Wednesday, March 26, 2014

Red Sox: 2014 prediction post

So I look pretty foolish after predicting last year that the Sox would go 77-85. But as a long, longtime Sox fan, it was in my blood to be pessimistic. Still is. So, I'm going to double down and predict that in 2014 the Sox go ... 77-85.

Oh, sure, it would be easy to jump on the bandwagon and declare them favorites to win the World Series. But consider, from Mike Carp and Shane Victorino all the way up to Big Papi, this was a group that greatly overperformed last year. It was awesome and it would be awesome if they would do it again. But more likely, they'll return to something closer to their historical statistical averages.

Given that, what have the Sox done to make themselves better? Well, they went out and got Grady Sizemore. I loved the deal, and still do, given the price tag. But there's a good chance he's going to get hurt. Beyond that, the Sox lost Jacoby Ellsbury, they replaced Jarrod Saltalamacchia with a catcher twice his age, they turned the all-important right side of the infield over to a couple of guys with less than a year of experience between the two of them combined, and they let their aging starting rotation get a year older without any infusion of young blood.

Meanwhile, the Yankees and the Orioles have both gotten better. And the Rays still have the best pitching staff in the division, not to mention a scary lineup that inclues Evan Longoria and Rookie of the Year Wil Myers.

So, think back to the 2005 Red Sox, who looked a lot like the 2004 Red Sox, but only managed to capture the Wild Card before being swept in the ALDS. Or the 2008 Red Sox, who at least managed to get as far as game 7 in the ALCS. The truth is, its very, very hard to repeat in the big leagues, even when your team is stacked. And the 2014 Sox ain't stacked.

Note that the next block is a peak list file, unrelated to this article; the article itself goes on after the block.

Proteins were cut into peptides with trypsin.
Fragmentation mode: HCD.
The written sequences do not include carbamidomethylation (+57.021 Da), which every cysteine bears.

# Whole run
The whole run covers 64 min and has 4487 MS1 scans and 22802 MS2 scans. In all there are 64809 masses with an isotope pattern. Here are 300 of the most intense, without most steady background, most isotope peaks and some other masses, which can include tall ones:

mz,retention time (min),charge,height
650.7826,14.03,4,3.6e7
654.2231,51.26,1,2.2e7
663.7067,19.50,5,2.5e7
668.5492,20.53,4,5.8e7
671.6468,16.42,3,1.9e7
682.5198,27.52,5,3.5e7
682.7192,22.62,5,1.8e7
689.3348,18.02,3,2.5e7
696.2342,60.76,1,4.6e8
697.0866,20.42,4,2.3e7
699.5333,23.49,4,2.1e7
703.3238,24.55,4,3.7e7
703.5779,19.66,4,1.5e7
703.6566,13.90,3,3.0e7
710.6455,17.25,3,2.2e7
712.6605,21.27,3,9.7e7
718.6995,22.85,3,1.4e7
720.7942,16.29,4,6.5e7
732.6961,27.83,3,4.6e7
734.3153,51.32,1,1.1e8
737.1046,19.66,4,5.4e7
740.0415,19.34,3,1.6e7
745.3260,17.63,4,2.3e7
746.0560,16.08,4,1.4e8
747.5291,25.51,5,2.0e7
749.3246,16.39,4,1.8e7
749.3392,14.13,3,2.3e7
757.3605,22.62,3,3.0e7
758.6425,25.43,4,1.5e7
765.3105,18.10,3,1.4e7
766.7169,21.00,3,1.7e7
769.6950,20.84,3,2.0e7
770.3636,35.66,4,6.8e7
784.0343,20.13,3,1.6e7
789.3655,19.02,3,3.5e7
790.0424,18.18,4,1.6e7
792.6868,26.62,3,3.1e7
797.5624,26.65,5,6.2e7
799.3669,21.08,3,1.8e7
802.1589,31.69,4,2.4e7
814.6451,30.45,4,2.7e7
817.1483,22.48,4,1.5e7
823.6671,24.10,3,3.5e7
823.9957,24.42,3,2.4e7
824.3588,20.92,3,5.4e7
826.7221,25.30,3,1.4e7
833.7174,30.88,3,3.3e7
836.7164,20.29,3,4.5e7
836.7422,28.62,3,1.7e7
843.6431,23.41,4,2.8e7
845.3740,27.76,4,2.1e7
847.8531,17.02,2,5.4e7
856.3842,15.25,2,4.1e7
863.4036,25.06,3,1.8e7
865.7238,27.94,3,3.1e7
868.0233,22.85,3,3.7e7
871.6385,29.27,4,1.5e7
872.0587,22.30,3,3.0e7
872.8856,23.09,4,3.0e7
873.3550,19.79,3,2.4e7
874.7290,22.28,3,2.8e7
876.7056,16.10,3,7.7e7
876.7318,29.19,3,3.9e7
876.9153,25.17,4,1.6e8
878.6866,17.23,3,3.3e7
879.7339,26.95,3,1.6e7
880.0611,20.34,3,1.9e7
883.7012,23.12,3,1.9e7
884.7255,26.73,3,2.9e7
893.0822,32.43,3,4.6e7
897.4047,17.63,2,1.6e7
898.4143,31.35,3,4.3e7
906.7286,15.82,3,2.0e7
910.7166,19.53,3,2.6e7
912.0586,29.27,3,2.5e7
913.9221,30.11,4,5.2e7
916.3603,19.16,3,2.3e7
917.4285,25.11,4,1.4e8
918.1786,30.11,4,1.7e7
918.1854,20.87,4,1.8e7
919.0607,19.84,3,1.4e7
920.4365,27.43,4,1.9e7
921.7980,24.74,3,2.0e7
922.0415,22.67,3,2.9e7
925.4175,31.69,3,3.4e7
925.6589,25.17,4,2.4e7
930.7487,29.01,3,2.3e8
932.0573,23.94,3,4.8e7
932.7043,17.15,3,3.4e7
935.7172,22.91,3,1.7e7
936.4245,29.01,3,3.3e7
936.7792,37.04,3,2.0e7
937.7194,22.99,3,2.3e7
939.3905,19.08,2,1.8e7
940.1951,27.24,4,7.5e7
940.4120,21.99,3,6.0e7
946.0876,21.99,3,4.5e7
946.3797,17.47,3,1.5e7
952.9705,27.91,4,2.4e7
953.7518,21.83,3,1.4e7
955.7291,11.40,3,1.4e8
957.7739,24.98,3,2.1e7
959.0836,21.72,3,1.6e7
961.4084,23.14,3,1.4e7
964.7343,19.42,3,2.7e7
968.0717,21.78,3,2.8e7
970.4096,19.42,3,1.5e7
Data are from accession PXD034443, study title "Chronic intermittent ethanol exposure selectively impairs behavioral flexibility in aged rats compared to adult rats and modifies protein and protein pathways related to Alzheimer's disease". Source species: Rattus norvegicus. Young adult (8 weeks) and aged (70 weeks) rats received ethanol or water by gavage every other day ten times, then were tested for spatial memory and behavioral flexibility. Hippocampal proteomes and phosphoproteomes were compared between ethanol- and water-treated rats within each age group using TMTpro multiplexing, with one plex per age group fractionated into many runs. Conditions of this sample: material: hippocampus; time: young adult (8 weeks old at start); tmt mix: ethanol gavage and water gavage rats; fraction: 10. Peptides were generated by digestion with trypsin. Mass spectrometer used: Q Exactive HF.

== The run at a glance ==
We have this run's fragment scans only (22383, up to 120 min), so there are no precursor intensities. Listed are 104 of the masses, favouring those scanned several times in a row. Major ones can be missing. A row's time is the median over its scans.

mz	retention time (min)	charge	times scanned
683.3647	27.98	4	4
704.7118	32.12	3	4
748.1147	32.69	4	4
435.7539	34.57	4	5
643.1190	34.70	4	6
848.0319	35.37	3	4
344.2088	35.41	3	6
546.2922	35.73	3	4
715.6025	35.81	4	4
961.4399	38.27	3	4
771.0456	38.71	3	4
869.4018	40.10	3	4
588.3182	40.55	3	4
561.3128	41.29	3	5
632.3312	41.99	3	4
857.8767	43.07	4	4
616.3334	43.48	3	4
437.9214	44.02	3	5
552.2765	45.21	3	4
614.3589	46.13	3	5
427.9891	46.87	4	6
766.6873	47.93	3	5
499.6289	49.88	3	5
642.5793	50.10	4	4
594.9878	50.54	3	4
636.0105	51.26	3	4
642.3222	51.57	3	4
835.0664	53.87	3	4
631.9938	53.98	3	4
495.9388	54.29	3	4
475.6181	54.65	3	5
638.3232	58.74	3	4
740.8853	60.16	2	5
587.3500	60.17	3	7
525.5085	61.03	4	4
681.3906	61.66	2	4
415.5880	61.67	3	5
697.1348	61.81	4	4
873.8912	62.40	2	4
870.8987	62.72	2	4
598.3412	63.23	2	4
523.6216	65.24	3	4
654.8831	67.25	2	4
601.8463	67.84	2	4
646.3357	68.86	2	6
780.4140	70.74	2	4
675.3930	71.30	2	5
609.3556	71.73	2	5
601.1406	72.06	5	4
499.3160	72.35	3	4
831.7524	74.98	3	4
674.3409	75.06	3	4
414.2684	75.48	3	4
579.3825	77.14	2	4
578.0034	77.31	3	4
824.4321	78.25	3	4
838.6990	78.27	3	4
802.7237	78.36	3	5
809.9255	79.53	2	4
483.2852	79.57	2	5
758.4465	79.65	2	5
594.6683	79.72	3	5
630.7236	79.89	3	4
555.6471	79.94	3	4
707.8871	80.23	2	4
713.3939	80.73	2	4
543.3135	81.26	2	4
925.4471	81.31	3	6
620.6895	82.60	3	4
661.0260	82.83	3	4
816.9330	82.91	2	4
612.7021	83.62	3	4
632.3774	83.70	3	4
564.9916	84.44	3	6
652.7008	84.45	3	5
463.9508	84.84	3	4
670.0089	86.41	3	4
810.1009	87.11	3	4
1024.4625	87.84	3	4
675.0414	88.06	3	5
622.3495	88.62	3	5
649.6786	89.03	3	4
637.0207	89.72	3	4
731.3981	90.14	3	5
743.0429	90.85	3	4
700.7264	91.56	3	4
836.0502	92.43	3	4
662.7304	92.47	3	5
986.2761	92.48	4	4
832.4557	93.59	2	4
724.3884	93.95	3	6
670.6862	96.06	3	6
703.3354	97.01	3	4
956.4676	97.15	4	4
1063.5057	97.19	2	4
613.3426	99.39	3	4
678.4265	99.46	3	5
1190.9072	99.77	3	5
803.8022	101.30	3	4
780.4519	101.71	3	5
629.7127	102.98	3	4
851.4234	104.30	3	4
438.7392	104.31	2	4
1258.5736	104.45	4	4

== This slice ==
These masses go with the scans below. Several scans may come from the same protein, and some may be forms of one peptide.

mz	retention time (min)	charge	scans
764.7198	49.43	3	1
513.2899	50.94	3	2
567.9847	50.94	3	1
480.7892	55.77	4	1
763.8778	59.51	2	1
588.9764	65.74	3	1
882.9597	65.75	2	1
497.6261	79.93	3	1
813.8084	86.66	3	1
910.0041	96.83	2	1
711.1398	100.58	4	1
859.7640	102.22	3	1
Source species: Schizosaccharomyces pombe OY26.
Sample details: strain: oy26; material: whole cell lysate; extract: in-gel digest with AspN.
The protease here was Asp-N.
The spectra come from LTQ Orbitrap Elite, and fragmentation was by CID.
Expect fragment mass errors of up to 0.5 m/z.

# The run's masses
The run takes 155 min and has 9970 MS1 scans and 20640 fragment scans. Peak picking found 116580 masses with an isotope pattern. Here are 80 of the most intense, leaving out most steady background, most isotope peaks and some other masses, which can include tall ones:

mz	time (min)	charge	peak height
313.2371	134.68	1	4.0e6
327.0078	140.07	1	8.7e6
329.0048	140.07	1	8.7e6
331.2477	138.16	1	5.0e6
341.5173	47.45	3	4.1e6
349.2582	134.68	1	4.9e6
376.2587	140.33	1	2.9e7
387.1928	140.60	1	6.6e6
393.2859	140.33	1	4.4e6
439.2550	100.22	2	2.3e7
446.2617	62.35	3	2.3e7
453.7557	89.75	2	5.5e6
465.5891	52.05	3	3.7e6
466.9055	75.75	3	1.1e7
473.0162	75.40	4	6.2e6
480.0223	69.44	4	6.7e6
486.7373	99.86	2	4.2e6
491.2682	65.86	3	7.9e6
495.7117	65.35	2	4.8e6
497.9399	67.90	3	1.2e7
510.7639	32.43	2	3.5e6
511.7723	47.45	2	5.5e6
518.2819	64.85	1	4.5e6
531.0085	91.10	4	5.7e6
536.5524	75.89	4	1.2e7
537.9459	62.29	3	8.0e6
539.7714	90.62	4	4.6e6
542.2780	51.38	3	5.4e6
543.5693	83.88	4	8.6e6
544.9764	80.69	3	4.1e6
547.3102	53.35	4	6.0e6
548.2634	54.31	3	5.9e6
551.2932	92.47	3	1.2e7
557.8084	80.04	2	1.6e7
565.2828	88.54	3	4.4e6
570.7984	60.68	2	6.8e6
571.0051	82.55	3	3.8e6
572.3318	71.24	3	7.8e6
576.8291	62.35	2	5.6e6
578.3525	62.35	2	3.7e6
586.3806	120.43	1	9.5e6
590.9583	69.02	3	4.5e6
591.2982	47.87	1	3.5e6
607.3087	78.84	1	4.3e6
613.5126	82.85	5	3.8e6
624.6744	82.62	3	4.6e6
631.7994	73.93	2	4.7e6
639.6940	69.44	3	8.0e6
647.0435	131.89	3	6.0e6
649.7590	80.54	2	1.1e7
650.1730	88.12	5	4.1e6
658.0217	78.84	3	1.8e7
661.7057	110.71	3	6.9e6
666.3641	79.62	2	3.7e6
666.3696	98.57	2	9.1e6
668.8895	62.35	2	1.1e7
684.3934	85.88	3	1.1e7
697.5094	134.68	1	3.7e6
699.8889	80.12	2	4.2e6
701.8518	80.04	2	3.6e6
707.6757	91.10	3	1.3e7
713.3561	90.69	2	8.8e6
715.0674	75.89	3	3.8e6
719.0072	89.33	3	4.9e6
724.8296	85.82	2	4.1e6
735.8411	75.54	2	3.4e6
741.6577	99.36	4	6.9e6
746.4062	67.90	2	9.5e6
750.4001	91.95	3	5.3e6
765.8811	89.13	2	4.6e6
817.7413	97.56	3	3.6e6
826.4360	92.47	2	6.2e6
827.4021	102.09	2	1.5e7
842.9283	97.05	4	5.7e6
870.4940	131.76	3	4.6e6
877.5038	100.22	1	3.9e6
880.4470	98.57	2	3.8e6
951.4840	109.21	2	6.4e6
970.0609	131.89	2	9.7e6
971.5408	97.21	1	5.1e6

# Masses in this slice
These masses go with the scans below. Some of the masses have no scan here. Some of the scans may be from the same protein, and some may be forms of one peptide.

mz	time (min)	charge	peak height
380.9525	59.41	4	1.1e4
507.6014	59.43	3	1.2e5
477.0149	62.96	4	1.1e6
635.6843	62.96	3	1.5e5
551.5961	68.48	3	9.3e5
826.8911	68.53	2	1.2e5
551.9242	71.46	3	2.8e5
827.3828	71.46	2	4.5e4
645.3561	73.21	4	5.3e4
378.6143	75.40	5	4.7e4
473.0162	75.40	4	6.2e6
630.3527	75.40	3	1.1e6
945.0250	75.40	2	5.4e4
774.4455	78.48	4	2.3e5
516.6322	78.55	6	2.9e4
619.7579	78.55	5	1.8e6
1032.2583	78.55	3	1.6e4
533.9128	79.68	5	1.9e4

So, my gut and my mind both say 77-85. I hope I'm wrong.

Thursday, March 20, 2014

Gonna Have to Face It...

The Dish recently posted some thoughts on being addicted to running. I think that anyone that runs even moderately seriously has either felt this way or can easily see it happening. James McWilliams tells us that
An estimated three percent of the general population suffers from exercise dependency. The more endurance-oriented the sport—ultra-marathoning, Iron Man competitions—the better the chances there are for some sort of addiction to set in. Exercise addiction overlaps with other disorders—most notably eating disorders, but also drug and alcohol abuse—about 25 percent of the time. ...
He details the varying stages of the addition and concludes:
It’s hard to see how—given the tendency of the high to diminish for the exercise freak—the temptation to add one more mile could be resisted, especially when acute negative consequences do not result. It’s hard to imagine ever effectively treating this “disorder.”